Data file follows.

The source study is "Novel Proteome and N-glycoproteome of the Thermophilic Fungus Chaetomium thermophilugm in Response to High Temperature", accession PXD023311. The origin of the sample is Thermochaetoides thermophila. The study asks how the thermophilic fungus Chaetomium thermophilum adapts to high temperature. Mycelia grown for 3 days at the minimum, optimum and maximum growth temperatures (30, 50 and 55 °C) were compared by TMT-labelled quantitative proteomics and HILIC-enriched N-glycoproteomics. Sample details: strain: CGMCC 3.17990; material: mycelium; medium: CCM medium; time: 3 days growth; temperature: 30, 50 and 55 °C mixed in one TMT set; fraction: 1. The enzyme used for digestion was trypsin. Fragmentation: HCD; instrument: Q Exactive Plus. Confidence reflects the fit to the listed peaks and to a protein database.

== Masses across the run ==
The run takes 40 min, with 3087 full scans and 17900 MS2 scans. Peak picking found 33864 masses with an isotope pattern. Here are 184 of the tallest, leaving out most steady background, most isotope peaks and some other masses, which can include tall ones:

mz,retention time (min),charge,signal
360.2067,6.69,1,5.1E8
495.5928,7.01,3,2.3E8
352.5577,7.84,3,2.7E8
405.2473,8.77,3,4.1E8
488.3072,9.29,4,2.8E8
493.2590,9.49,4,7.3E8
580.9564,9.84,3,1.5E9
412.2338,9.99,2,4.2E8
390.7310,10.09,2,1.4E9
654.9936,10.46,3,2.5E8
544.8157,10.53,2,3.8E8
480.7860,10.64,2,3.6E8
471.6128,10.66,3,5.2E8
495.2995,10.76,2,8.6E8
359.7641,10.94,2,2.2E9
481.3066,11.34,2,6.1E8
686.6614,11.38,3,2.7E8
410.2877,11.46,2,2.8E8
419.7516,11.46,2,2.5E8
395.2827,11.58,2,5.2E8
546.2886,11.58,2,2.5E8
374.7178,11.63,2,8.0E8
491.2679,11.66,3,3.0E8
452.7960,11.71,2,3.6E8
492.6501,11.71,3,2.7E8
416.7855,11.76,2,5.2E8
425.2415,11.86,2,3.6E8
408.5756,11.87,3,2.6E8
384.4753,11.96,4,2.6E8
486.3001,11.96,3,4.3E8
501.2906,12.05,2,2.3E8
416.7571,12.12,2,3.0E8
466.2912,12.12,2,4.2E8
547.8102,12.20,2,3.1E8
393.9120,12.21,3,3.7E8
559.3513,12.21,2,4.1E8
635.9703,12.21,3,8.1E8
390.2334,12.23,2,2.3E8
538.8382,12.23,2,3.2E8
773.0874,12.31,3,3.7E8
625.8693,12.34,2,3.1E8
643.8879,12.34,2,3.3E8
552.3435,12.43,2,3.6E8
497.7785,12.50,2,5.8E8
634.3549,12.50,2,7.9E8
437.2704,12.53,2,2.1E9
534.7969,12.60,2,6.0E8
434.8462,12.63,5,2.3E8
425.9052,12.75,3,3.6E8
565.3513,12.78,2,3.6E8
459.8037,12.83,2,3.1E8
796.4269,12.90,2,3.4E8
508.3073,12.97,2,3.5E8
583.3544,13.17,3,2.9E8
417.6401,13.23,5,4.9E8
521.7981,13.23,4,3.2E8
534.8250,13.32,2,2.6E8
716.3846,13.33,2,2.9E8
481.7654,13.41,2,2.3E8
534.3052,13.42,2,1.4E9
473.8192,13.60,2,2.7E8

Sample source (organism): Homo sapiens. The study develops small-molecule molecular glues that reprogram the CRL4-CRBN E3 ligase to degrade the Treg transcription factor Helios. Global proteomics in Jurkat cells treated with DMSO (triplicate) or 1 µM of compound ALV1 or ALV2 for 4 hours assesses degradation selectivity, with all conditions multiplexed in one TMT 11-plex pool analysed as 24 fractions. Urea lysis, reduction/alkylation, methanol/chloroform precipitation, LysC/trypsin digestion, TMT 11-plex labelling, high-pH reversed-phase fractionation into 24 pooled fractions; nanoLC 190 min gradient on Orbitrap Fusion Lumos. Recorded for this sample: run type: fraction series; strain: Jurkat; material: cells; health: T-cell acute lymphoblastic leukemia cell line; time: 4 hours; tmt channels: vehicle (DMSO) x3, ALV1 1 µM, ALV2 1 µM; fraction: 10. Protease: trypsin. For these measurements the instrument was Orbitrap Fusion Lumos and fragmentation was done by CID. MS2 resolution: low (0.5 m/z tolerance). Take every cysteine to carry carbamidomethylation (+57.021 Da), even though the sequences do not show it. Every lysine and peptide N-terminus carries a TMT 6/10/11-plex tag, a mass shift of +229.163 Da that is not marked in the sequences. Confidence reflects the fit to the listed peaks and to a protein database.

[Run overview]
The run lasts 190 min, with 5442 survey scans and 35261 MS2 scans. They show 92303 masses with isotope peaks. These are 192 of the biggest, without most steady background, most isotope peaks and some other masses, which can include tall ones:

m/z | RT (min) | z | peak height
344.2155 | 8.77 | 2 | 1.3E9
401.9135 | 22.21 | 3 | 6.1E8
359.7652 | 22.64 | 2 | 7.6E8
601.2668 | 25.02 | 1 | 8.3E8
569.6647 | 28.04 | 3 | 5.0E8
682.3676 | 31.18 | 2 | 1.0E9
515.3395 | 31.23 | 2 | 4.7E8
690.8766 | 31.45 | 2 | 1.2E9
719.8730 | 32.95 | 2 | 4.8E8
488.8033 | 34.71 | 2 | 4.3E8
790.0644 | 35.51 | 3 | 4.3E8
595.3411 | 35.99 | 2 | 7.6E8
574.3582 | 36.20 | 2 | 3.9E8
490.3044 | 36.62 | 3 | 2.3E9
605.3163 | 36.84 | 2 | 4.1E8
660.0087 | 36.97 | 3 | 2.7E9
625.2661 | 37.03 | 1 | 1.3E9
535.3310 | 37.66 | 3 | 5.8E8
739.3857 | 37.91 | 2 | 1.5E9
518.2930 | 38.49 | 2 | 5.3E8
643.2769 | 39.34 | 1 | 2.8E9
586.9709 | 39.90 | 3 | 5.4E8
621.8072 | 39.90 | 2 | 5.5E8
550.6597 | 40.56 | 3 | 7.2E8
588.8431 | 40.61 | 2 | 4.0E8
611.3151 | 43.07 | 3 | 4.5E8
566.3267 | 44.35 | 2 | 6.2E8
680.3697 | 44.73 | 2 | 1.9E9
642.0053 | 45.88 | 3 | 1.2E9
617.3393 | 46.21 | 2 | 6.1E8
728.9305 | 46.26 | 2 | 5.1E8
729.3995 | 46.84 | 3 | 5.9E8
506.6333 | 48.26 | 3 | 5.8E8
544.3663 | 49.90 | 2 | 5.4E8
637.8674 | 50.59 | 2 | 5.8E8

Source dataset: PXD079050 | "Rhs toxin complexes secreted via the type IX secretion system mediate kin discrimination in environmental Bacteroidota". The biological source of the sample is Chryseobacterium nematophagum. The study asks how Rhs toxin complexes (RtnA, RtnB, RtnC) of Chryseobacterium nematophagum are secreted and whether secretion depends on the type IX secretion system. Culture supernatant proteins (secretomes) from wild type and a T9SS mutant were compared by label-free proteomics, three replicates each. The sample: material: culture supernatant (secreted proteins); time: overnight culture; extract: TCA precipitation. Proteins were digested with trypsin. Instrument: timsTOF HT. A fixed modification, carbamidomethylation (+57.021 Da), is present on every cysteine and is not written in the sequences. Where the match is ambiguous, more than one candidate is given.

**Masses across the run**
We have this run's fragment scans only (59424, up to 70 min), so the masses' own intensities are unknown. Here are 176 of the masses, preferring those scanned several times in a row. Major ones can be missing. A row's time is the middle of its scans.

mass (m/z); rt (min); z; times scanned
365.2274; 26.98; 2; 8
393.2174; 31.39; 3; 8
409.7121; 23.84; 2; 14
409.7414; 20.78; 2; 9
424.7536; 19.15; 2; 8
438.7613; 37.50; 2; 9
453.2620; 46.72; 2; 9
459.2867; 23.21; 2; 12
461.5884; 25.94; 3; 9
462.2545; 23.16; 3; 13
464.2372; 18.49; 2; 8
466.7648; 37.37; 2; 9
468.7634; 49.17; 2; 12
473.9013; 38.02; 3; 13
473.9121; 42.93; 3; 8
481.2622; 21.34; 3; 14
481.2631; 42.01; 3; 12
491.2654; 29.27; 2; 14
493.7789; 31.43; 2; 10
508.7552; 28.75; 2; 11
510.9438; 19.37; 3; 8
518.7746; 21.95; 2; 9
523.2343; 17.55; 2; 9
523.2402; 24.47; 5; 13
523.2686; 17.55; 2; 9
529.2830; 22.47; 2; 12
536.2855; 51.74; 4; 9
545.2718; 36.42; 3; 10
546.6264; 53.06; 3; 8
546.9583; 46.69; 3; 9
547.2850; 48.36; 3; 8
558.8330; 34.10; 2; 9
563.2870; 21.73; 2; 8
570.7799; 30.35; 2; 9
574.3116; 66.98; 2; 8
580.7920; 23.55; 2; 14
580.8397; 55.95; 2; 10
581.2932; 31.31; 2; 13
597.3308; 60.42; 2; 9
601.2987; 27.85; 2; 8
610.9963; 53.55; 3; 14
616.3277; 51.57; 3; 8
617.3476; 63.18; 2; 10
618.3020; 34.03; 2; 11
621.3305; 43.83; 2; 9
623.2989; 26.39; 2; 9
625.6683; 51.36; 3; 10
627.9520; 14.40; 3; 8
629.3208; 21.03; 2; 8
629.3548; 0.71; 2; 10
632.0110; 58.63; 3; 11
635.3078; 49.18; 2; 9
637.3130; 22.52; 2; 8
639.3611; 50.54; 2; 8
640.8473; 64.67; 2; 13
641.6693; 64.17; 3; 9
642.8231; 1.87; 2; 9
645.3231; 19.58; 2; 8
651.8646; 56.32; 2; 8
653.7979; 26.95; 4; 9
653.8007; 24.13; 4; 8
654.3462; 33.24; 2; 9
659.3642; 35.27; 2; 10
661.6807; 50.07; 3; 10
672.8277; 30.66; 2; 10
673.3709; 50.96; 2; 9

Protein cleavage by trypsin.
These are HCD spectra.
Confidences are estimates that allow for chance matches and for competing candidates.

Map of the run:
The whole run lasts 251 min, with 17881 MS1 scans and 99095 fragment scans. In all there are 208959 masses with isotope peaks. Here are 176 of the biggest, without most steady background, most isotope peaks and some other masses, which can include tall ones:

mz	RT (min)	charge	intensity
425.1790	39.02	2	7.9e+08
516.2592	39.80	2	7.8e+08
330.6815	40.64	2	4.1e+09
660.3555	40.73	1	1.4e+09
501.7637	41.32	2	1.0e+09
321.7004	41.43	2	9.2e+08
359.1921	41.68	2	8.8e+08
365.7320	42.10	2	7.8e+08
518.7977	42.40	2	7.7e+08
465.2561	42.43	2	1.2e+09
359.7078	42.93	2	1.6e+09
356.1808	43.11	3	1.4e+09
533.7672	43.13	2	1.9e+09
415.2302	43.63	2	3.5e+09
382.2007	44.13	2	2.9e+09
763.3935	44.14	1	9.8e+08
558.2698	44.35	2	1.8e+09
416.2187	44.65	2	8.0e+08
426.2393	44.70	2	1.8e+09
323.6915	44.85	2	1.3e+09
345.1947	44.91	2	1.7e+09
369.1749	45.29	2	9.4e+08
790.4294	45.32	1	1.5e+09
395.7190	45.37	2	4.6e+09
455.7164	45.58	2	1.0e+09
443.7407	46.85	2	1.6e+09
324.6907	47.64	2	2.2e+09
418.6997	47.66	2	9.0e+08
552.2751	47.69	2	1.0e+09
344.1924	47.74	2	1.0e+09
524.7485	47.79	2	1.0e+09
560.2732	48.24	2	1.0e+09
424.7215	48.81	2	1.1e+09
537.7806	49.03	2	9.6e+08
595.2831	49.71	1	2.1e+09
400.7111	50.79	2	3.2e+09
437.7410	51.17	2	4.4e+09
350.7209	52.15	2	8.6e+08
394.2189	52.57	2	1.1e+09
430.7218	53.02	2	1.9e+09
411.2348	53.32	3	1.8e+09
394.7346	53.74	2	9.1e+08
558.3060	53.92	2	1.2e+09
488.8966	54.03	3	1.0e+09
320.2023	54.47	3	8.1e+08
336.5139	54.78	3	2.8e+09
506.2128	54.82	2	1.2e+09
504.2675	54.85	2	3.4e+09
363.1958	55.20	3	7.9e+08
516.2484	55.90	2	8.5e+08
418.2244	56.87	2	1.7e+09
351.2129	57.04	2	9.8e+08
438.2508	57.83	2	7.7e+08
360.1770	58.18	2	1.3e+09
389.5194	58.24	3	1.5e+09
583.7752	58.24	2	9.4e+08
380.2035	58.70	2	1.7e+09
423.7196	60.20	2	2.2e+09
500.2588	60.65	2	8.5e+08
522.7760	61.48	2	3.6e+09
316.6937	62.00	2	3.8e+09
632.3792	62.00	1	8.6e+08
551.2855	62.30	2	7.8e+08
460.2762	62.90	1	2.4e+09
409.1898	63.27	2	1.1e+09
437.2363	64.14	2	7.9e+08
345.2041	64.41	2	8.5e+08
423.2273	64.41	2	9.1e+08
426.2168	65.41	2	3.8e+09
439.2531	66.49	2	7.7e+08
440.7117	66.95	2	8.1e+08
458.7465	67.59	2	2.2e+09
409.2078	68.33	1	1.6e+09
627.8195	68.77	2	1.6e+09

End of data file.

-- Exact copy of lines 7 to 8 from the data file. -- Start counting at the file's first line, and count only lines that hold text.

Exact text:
352.5577,7.84,3,2.7E8
405.2473,8.77,3,4.1E8